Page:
Like this story?

Like CNBC Make It on Facebook

!

Nobody likes folding their laundry or packing

lunch

in the morning. It's so tempting to save time and

pay someone else

to clean your bathroom and make you a sandwich and hand you a cup of coffee.

But if you want to be successful, financial expert and former CNBC television host

Suze Orman

says, "Stop doing the thing that's wasting your money and makes your life easier, because in the long run it's going to make it harder."

Convenience traps are hard to avoid, but knowing their cost may motivate you to change. Here are six things you might want to reconsider spending money on.

Going out for lunch

Estimated annual savings: $1,200

If you go

out to eat

for lunch every workday and spend, on average, $10 per meal, that adds up quick. It comes out to $2,500 a year.

Making your own lunch, meanwhile, will cost you half that.

One VISA survey

found you only spend on average $6.30 when you bring something you prepared at home.

One blogger

found that if he planned well, he could eat a healthy and fulfilling meal for closer to $4.

Buying coffee

Estimated annual savings: $275

A survey from

Money Matters

reported that 41 percent of Americans admitted to spending more on coffee than their retirement. They dish out, on average, $1,100 a year on it.

Make coffee at home

for

$3 to $5 a week

, or, better yet, manage to drink whatever they have to offer at work.

Uber and Lyft

Estimated annual savings: $750

Motherboard

found that, on average, Americans spend 1.3 percent of their income on

ride sharing

. So, if you're bringing in $50,000, you're spending over $1,000 a year on a service you will almost never truly need.

There are

apps

that can show you what you've spent already. Work up some courage and, as

CNBC Make It reporter Zameena Mejia did

, assess the damage. Maybe it will motivate you to hop on the bus or grab your bike next time you have to get somewhere.

Don't have a bike? Stop springing for Ubers for a few months and you may be able to afford one.

Online grocery shopping

Estimated annual savings: $180

It might become gradually harder to avoid this one as it becomes normal for your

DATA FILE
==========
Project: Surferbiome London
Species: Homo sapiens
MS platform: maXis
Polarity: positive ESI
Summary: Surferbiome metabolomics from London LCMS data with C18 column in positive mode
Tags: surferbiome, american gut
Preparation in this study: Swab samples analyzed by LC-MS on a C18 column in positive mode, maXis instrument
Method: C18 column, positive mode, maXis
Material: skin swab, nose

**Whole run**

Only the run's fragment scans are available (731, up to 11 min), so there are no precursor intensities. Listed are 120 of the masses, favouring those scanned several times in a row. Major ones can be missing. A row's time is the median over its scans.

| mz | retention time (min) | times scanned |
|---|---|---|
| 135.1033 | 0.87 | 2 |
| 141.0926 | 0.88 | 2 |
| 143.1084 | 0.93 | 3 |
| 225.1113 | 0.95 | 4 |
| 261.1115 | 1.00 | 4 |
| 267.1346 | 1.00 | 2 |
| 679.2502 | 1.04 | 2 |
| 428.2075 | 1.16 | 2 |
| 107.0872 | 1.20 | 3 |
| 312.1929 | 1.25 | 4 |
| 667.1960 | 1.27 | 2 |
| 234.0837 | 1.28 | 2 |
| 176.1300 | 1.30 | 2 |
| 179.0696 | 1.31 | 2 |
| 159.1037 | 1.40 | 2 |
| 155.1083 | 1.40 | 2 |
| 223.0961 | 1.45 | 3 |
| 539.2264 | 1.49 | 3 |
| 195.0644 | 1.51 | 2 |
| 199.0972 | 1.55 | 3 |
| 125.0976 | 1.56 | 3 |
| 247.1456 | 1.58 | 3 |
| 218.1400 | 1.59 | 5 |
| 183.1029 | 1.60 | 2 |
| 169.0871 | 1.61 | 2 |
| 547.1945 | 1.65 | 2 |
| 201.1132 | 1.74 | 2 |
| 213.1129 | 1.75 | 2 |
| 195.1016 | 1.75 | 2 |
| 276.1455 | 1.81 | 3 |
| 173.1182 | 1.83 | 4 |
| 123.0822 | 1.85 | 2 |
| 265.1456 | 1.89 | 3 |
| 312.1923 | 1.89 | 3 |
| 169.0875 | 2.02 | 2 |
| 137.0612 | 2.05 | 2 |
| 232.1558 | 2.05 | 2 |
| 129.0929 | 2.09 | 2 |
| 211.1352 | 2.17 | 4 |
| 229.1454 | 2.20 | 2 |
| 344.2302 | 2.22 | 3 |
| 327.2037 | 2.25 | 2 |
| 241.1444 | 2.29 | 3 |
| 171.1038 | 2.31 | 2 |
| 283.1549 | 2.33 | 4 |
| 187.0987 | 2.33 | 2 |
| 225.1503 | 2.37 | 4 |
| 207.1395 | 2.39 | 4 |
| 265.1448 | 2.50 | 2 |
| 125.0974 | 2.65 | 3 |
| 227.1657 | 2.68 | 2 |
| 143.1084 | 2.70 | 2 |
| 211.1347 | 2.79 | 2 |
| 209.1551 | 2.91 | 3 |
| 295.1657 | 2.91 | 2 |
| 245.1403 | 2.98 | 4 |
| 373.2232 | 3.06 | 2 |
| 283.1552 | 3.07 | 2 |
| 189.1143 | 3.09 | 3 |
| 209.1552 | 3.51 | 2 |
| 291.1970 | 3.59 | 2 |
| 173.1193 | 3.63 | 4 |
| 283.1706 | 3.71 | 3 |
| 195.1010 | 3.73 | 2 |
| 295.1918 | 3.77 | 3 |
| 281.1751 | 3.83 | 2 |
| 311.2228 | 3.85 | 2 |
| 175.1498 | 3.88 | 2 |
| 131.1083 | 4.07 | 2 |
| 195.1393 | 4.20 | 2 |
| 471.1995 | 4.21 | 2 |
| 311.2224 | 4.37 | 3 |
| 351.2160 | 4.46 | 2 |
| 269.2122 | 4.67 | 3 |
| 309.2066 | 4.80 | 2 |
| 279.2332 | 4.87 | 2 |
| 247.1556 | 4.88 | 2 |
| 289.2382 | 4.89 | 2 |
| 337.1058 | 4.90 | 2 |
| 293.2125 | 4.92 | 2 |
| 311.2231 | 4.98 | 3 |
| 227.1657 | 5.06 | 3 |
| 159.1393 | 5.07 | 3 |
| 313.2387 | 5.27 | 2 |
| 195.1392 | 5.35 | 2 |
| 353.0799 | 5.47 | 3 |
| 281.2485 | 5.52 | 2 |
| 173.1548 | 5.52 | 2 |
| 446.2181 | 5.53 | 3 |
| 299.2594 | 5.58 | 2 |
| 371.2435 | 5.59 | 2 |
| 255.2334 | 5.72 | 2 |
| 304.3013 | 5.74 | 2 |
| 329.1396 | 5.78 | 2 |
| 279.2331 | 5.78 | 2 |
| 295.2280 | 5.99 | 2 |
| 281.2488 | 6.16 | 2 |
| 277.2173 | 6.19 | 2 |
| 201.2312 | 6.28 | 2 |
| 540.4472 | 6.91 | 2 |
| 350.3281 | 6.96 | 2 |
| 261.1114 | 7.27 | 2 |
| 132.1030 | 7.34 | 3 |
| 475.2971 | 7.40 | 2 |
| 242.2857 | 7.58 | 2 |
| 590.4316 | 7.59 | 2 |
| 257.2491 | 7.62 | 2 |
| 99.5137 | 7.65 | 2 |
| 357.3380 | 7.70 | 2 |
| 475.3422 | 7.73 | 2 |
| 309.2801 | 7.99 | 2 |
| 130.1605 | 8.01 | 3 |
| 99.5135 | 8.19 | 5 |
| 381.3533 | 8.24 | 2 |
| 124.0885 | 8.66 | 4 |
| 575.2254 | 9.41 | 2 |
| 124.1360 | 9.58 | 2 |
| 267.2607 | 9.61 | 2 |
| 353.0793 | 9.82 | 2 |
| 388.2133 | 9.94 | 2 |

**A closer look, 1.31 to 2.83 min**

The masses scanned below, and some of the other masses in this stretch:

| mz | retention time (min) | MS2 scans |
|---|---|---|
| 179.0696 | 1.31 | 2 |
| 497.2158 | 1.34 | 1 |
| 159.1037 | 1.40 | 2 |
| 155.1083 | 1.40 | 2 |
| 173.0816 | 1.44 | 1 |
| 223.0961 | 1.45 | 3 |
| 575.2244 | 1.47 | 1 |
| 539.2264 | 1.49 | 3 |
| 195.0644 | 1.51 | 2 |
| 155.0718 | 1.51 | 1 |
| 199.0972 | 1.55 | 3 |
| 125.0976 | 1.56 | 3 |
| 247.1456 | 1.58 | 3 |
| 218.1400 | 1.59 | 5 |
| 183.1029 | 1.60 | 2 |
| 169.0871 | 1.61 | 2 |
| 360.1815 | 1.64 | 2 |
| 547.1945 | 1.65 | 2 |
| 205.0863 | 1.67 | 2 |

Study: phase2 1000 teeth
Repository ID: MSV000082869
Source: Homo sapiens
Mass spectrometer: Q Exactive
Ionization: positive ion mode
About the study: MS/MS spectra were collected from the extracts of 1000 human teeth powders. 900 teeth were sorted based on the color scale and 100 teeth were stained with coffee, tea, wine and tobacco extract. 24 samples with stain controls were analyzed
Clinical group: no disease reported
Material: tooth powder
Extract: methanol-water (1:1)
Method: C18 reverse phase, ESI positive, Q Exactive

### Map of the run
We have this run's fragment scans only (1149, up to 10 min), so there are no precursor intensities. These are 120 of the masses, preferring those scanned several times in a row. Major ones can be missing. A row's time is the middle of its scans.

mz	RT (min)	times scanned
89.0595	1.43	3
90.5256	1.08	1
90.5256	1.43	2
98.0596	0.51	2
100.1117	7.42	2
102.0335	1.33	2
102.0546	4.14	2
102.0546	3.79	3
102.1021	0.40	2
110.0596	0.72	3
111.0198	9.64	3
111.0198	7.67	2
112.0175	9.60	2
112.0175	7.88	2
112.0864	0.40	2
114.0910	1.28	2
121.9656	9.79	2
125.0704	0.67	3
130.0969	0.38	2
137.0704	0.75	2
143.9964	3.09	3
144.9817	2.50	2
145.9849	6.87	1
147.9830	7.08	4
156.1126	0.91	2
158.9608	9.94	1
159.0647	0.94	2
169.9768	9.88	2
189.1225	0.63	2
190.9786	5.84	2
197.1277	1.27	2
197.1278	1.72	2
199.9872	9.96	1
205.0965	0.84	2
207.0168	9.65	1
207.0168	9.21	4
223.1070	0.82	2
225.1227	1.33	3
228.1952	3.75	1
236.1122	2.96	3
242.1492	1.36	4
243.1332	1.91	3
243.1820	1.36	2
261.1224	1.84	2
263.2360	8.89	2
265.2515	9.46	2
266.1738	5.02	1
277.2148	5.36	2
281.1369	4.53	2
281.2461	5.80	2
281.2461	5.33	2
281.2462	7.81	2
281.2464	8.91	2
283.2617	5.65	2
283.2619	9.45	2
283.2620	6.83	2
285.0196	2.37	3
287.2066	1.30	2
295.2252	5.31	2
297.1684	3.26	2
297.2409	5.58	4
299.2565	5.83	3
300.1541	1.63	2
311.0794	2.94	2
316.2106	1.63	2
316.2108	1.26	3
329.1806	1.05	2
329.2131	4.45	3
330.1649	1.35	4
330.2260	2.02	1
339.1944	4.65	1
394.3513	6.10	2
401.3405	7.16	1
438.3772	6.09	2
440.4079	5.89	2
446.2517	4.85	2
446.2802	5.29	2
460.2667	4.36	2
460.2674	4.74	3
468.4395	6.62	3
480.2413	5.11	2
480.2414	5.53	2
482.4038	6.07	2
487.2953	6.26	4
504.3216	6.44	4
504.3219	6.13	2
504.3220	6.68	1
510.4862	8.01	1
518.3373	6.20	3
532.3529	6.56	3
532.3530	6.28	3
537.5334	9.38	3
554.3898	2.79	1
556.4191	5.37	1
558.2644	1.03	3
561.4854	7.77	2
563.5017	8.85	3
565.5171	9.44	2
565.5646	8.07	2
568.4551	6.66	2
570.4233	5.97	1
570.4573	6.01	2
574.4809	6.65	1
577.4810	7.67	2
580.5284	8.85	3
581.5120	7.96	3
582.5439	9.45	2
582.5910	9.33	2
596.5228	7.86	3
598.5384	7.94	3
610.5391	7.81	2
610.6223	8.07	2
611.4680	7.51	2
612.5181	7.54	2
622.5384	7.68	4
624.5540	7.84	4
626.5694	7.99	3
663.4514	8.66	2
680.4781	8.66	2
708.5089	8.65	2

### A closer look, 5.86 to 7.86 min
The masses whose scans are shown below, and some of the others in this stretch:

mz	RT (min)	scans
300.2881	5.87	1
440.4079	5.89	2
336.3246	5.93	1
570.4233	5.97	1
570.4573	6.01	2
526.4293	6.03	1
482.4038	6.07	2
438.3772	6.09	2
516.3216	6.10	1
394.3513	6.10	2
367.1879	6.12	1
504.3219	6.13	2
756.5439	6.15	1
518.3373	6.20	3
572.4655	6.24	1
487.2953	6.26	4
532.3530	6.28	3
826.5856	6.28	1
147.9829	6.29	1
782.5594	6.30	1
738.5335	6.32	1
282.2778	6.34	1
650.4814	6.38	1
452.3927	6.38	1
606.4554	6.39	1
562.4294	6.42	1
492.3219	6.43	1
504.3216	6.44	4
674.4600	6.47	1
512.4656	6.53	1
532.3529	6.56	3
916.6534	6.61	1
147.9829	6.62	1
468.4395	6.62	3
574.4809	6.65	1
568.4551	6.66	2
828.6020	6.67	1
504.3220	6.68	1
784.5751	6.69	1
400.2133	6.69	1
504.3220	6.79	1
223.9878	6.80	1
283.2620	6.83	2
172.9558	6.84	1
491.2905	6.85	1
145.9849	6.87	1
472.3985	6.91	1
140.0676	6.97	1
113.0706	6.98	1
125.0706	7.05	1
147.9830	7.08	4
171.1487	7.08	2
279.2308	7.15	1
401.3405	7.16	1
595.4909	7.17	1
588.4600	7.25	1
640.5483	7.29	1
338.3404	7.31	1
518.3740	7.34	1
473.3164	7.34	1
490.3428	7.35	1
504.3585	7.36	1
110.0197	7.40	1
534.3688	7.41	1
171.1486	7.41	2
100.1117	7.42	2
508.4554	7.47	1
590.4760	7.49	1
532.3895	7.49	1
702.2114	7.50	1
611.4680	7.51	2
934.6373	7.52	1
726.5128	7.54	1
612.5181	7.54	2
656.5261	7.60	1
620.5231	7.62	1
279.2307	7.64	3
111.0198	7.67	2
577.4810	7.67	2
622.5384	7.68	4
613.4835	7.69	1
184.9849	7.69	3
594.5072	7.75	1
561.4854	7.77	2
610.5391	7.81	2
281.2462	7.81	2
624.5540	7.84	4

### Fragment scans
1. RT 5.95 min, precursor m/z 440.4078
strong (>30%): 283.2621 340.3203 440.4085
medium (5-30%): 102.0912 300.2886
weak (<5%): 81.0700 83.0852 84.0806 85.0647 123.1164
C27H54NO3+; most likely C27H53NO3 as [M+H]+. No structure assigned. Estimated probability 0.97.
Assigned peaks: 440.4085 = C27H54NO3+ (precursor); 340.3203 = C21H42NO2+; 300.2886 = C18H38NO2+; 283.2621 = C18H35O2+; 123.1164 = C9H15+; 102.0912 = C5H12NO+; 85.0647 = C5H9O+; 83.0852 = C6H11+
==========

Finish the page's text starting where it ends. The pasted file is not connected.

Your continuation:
refrigerator to keep track of your groceries

and order them automatically for you.

Until then, and while you still retain some element of control over your life, using services like

Amazon Fresh

will cost you. It adds $14.99 extra per month to your Prime membership.

If you plan to have your groceries delivered,

Fresh Direct

is even more costly. They charge $7 to $8 per trip. So making an order, say, once a week, can add up to around $400 a year.

ATM fees

Estimated annual savings: $50

Sometimes, when you're in a pinch and need cash immediately, fees are unavoidable. But if you aren't wary of them, as many people aren't, they will add up.

A

Bankrate survey

found that, on average, ATMs charge $2.90 for out-of-network customers to withdraw money on top of the $1.67 charge from the customer's bank for using an unaffiliated machine. You can end up paying $4.57 just to get your own cash.

One

survey from Tufts University

found Americans spend $2.1 billion in ATM transaction fees annually.

How often do you take out cash? Find an ATM associated with your bank near you and make a stop there part of your routine, or start getting cash back when you go to a convenience or grocery store.

Laundry delivery services

Estimated annual savings: $450

I hate doing laundry, but I'm not going to spend at least $10 a week for a service that charges

close to a dollar per pound

.

Sure, if you don't have your own machine, it might cost you $3 a load to have to go and wait around at the laundromat, not to mention you'll actually have to fold your own clothes yourself. But even that $7 difference isn't small.

Total savings: $2,905

It's difficult to cut these things out, but pulling back on these costly little habits will make a significant difference. Start small and make your way to a healthier, more

mindful

financial lifestyle.

You can begin to spend money on what you really should, like

traveling

, and what you really benefit from, like

experiences

.

Or, if you are feeling extra motivated, there are also plenty of ways to responsibly

invest in

and

save for

your future.

From splitting the check to DIY adventures, "

Young Money

" helps you navigate tricky financial situations.

Check out more in

the series

:

A couples therapist says this is the best way to talk about money with your friends

How I spent $1,230 on convenience in just two months

5 things you should never pay full price for

Like this story?

Like CNBC Make It on Facebook

!